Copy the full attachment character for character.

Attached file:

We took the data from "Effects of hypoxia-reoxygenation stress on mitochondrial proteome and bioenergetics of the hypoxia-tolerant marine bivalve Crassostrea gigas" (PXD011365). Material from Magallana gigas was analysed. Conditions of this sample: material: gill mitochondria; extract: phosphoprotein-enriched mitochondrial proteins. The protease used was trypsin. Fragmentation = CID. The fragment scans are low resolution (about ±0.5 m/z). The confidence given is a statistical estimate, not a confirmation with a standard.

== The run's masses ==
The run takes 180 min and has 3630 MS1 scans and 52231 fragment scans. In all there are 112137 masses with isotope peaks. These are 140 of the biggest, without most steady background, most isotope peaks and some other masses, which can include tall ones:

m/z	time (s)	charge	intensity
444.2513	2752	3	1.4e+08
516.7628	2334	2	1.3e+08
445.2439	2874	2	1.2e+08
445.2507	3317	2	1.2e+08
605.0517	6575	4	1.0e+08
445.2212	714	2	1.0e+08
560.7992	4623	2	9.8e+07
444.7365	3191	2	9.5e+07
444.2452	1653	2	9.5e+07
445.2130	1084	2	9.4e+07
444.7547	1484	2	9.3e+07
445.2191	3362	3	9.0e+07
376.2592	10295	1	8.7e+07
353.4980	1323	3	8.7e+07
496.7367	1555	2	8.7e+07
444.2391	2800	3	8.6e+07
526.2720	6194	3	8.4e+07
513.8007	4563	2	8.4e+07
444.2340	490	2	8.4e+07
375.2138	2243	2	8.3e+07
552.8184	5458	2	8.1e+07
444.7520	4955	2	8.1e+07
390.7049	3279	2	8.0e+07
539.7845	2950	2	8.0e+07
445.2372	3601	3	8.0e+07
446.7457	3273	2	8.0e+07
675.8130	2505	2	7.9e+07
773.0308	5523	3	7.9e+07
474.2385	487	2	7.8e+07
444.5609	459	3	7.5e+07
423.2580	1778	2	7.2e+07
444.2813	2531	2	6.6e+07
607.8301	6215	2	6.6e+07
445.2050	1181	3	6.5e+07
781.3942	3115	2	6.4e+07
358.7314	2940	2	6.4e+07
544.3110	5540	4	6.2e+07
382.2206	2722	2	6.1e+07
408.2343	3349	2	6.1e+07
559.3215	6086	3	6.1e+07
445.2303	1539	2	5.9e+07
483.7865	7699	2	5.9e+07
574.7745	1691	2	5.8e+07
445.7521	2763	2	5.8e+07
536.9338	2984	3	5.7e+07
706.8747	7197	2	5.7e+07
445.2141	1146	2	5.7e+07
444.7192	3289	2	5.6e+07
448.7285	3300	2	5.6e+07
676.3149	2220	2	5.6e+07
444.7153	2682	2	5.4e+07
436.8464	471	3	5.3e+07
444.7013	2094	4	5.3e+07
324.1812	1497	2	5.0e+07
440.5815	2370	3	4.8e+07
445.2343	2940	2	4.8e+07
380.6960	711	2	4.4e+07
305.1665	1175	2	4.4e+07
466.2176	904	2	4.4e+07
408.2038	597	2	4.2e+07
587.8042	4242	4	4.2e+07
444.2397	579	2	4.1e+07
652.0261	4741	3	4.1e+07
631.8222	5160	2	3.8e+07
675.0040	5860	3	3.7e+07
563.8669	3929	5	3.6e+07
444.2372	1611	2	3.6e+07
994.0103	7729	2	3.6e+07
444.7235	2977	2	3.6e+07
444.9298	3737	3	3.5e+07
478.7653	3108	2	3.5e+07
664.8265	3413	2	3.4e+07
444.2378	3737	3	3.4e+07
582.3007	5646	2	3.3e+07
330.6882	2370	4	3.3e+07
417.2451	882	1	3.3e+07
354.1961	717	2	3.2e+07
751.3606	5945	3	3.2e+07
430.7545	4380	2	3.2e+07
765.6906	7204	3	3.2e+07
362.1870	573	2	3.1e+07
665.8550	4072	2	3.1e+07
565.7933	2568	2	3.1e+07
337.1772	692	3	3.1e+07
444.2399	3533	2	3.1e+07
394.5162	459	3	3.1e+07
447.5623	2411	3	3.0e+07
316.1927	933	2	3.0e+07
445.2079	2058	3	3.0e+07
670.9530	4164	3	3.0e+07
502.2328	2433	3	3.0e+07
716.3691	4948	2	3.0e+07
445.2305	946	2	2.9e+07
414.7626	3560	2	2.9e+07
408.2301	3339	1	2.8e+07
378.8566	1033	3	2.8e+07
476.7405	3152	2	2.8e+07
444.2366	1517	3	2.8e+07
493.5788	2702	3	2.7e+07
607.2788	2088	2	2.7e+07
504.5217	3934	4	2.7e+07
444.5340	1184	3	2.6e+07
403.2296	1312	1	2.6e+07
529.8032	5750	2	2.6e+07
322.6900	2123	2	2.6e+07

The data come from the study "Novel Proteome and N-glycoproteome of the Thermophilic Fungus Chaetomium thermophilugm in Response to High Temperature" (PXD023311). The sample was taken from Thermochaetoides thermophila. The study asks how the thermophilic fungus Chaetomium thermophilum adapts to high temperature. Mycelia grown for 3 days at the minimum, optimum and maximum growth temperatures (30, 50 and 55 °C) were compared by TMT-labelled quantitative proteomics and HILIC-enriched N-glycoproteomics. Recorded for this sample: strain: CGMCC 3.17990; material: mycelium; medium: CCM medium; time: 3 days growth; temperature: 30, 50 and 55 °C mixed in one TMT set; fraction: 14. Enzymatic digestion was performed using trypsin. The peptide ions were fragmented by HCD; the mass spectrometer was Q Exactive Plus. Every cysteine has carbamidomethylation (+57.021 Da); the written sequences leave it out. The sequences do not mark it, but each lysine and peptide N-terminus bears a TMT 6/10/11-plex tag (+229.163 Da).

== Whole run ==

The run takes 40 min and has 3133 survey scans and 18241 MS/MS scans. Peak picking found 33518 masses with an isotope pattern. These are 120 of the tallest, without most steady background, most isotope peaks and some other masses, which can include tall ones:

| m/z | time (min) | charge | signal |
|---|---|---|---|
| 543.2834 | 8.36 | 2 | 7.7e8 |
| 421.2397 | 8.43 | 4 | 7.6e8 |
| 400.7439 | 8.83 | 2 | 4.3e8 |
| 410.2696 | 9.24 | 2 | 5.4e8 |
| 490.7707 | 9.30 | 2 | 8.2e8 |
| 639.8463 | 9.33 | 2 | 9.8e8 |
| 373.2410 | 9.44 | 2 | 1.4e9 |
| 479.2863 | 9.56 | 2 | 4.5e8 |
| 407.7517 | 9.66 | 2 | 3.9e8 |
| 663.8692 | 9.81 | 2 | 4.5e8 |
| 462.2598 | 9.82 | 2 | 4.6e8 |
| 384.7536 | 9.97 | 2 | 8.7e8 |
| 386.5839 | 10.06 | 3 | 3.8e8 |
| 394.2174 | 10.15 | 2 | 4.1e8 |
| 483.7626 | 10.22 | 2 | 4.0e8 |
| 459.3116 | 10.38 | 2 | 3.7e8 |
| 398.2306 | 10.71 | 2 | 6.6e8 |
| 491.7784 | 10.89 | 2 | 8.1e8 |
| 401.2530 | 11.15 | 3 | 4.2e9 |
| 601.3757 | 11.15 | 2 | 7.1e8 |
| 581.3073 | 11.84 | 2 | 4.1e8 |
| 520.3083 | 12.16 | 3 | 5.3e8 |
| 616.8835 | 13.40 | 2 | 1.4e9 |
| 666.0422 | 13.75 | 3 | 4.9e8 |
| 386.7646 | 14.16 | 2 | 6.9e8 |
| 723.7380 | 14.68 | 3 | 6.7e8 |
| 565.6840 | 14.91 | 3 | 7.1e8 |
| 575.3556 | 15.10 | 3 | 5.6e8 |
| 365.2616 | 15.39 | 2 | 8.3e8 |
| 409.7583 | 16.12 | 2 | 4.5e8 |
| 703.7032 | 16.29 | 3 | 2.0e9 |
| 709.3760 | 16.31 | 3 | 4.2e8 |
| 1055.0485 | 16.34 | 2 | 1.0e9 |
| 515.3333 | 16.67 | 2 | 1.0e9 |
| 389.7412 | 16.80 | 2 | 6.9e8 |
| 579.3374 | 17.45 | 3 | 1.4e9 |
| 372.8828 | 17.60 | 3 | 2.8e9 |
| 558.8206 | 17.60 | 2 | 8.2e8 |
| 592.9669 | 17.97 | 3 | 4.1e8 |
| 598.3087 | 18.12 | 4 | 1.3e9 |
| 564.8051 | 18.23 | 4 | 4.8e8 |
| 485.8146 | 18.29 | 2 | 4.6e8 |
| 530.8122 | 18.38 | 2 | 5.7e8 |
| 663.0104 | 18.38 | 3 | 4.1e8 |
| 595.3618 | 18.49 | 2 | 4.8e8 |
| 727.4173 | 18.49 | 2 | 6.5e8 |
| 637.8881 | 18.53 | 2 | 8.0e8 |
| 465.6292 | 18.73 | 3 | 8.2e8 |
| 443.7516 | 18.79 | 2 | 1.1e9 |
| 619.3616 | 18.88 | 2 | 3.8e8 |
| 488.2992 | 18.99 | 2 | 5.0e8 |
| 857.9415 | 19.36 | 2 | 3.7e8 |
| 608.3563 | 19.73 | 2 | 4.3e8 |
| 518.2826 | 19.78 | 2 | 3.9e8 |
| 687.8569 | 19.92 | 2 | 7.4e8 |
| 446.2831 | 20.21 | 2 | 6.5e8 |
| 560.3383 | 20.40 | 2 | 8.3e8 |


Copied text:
We took the data from "Effects of hypoxia-reoxygenation stress on mitochondrial proteome and bioenergetics of the hypoxia-tolerant marine bivalve Crassostrea gigas" (PXD011365). Material from Magallana gigas was analysed. Conditions of this sample: material: gill mitochondria; extract: phosphoprotein-enriched mitochondrial proteins. The protease used was trypsin. Fragmentation = CID. The fragment scans are low resolution (about ±0.5 m/z). The confidence given is a statistical estimate, not a confirmation with a standard.

== The run's masses ==
The run takes 180 min and has 3630 MS1 scans and 52231 fragment scans. In all there are 112137 masses with isotope peaks. These are 140 of the biggest, without most steady background, most isotope peaks and some other masses, which can include tall ones:

m/z	time (s)	charge	intensity
444.2513	2752	3	1.4e+08
516.7628	2334	2	1.3e+08
445.2439	2874	2	1.2e+08
445.2507	3317	2	1.2e+08
605.0517	6575	4	1.0e+08
445.2212	714	2	1.0e+08
560.7992	4623	2	9.8e+07
444.7365	3191	2	9.5e+07
444.2452	1653	2	9.5e+07
445.2130	1084	2	9.4e+07
444.7547	1484	2	9.3e+07
445.2191	3362	3	9.0e+07
376.2592	10295	1	8.7e+07
353.4980	1323	3	8.7e+07
496.7367	1555	2	8.7e+07
444.2391	2800	3	8.6e+07
526.2720	6194	3	8.4e+07
513.8007	4563	2	8.4e+07
444.2340	490	2	8.4e+07
375.2138	2243	2	8.3e+07
552.8184	5458	2	8.1e+07
444.7520	4955	2	8.1e+07
390.7049	3279	2	8.0e+07
539.7845	2950	2	8.0e+07
445.2372	3601	3	8.0e+07
446.7457	3273	2	8.0e+07
675.8130	2505	2	7.9e+07
773.0308	5523	3	7.9e+07
474.2385	487	2	7.8e+07
444.5609	459	3	7.5e+07
423.2580	1778	2	7.2e+07
444.2813	2531	2	6.6e+07
607.8301	6215	2	6.6e+07
445.2050	1181	3	6.5e+07
781.3942	3115	2	6.4e+07
358.7314	2940	2	6.4e+07
544.3110	5540	4	6.2e+07
382.2206	2722	2	6.1e+07
408.2343	3349	2	6.1e+07
559.3215	6086	3	6.1e+07
445.2303	1539	2	5.9e+07
483.7865	7699	2	5.9e+07
574.7745	1691	2	5.8e+07
445.7521	2763	2	5.8e+07
536.9338	2984	3	5.7e+07
706.8747	7197	2	5.7e+07
445.2141	1146	2	5.7e+07
444.7192	3289	2	5.6e+07
448.7285	3300	2	5.6e+07
676.3149	2220	2	5.6e+07
444.7153	2682	2	5.4e+07
436.8464	471	3	5.3e+07
444.7013	2094	4	5.3e+07
324.1812	1497	2	5.0e+07
440.5815	2370	3	4.8e+07
445.2343	2940	2	4.8e+07
380.6960	711	2	4.4e+07
305.1665	1175	2	4.4e+07
466.2176	904	2	4.4e+07
408.2038	597	2	4.2e+07
587.8042	4242	4	4.2e+07
444.2397	579	2	4.1e+07
652.0261	4741	3	4.1e+07
631.8222	5160	2	3.8e+07
675.0040	5860	3	3.7e+07
563.8669	3929	5	3.6e+07
444.2372	1611	2	3.6e+07
994.0103	7729	2	3.6e+07
444.7235	2977	2	3.6e+07
444.9298	3737	3	3.5e+07
478.7653	3108	2	3.5e+07
664.8265	3413	2	3.4e+07
444.2378	3737	3	3.4e+07
582.3007	5646	2	3.3e+07
330.6882	2370	4	3.3e+07
417.2451	882	1	3.3e+07
354.1961	717	2	3.2e+07
751.3606	5945	3	3.2e+07
430.7545	4380	2	3.2e+07
765.6906	7204	3	3.2e+07
362.1870	573	2	3.1e+07
665.8550	4072	2	3.1e+07
565.7933	2568	2	3.1e+07
337.1772	692	3	3.1e+07
444.2399	3533	2	3.1e+07
394.5162	459	3	3.1e+07
447.5623	2411	3	3.0e+07
316.1927	933	2	3.0e+07
445.2079	2058	3	3.0e+07
670.9530	4164	3	3.0e+07
502.2328	2433	3	3.0e+07
716.3691	4948	2	3.0e+07
445.2305	946	2	2.9e+07
414.7626	3560	2	2.9e+07
408.2301	3339	1	2.8e+07
378.8566	1033	3	2.8e+07
476.7405	3152	2	2.8e+07
444.2366	1517	3	2.8e+07
493.5788	2702	3	2.7e+07
607.2788	2088	2	2.7e+07
504.5217	3934	4	2.7e+07
444.5340	1184	3	2.6e+07
403.2296	1312	1	2.6e+07
529.8032	5750	2	2.6e+07
322.6900	2123	2	2.6e+07

The data come from the study "Novel Proteome and N-glycoproteome of the Thermophilic Fungus Chaetomium thermophilugm in Response to High Temperature" (PXD023311). The sample was taken from Thermochaetoides thermophila. The study asks how the thermophilic fungus Chaetomium thermophilum adapts to high temperature. Mycelia grown for 3 days at the minimum, optimum and maximum growth temperatures (30, 50 and 55 °C) were compared by TMT-labelled quantitative proteomics and HILIC-enriched N-glycoproteomics. Recorded for this sample: strain: CGMCC 3.17990; material: mycelium; medium: CCM medium; time: 3 days growth; temperature: 30, 50 and 55 °C mixed in one TMT set; fraction: 14. Enzymatic digestion was performed using trypsin. The peptide ions were fragmented by HCD; the mass spectrometer was Q Exactive Plus. Every cysteine has carbamidomethylation (+57.021 Da); the written sequences leave it out. The sequences do not mark it, but each lysine and peptide N-terminus bears a TMT 6/10/11-plex tag (+229.163 Da).

== Whole run ==

The run takes 40 min and has 3133 survey scans and 18241 MS/MS scans. Peak picking found 33518 masses with an isotope pattern. These are 120 of the tallest, without most steady background, most isotope peaks and some other masses, which can include tall ones:

| m/z | time (min) | charge | signal |
|---|---|---|---|
| 543.2834 | 8.36 | 2 | 7.7e8 |
| 421.2397 | 8.43 | 4 | 7.6e8 |
| 400.7439 | 8.83 | 2 | 4.3e8 |
| 410.2696 | 9.24 | 2 | 5.4e8 |
| 490.7707 | 9.30 | 2 | 8.2e8 |
| 639.8463 | 9.33 | 2 | 9.8e8 |
| 373.2410 | 9.44 | 2 | 1.4e9 |
| 479.2863 | 9.56 | 2 | 4.5e8 |
| 407.7517 | 9.66 | 2 | 3.9e8 |
| 663.8692 | 9.81 | 2 | 4.5e8 |
| 462.2598 | 9.82 | 2 | 4.6e8 |
| 384.7536 | 9.97 | 2 | 8.7e8 |
| 386.5839 | 10.06 | 3 | 3.8e8 |
| 394.2174 | 10.15 | 2 | 4.1e8 |
| 483.7626 | 10.22 | 2 | 4.0e8 |
| 459.3116 | 10.38 | 2 | 3.7e8 |
| 398.2306 | 10.71 | 2 | 6.6e8 |
| 491.7784 | 10.89 | 2 | 8.1e8 |
| 401.2530 | 11.15 | 3 | 4.2e9 |
| 601.3757 | 11.15 | 2 | 7.1e8 |
| 581.3073 | 11.84 | 2 | 4.1e8 |
| 520.3083 | 12.16 | 3 | 5.3e8 |
| 616.8835 | 13.40 | 2 | 1.4e9 |
| 666.0422 | 13.75 | 3 | 4.9e8 |
| 386.7646 | 14.16 | 2 | 6.9e8 |
| 723.7380 | 14.68 | 3 | 6.7e8 |
| 565.6840 | 14.91 | 3 | 7.1e8 |
| 575.3556 | 15.10 | 3 | 5.6e8 |
| 365.2616 | 15.39 | 2 | 8.3e8 |
| 409.7583 | 16.12 | 2 | 4.5e8 |
| 703.7032 | 16.29 | 3 | 2.0e9 |
| 709.3760 | 16.31 | 3 | 4.2e8 |
| 1055.0485 | 16.34 | 2 | 1.0e9 |
| 515.3333 | 16.67 | 2 | 1.0e9 |
| 389.7412 | 16.80 | 2 | 6.9e8 |
| 579.3374 | 17.45 | 3 | 1.4e9 |
| 372.8828 | 17.60 | 3 | 2.8e9 |
| 558.8206 | 17.60 | 2 | 8.2e8 |
| 592.9669 | 17.97 | 3 | 4.1e8 |
| 598.3087 | 18.12 | 4 | 1.3e9 |
| 564.8051 | 18.23 | 4 | 4.8e8 |
| 485.8146 | 18.29 | 2 | 4.6e8 |
| 530.8122 | 18.38 | 2 | 5.7e8 |
| 663.0104 | 18.38 | 3 | 4.1e8 |
| 595.3618 | 18.49 | 2 | 4.8e8 |
| 727.4173 | 18.49 | 2 | 6.5e8 |
| 637.8881 | 18.53 | 2 | 8.0e8 |
| 465.6292 | 18.73 | 3 | 8.2e8 |
| 443.7516 | 18.79 | 2 | 1.1e9 |
| 619.3616 | 18.88 | 2 | 3.8e8 |
| 488.2992 | 18.99 | 2 | 5.0e8 |
| 857.9415 | 19.36 | 2 | 3.7e8 |
| 608.3563 | 19.73 | 2 | 4.3e8 |
| 518.2826 | 19.78 | 2 | 3.9e8 |
| 687.8569 | 19.92 | 2 | 7.4e8 |
| 446.2831 | 20.21 | 2 | 6.5e8 |
| 560.3383 | 20.40 | 2 | 8.3e8 |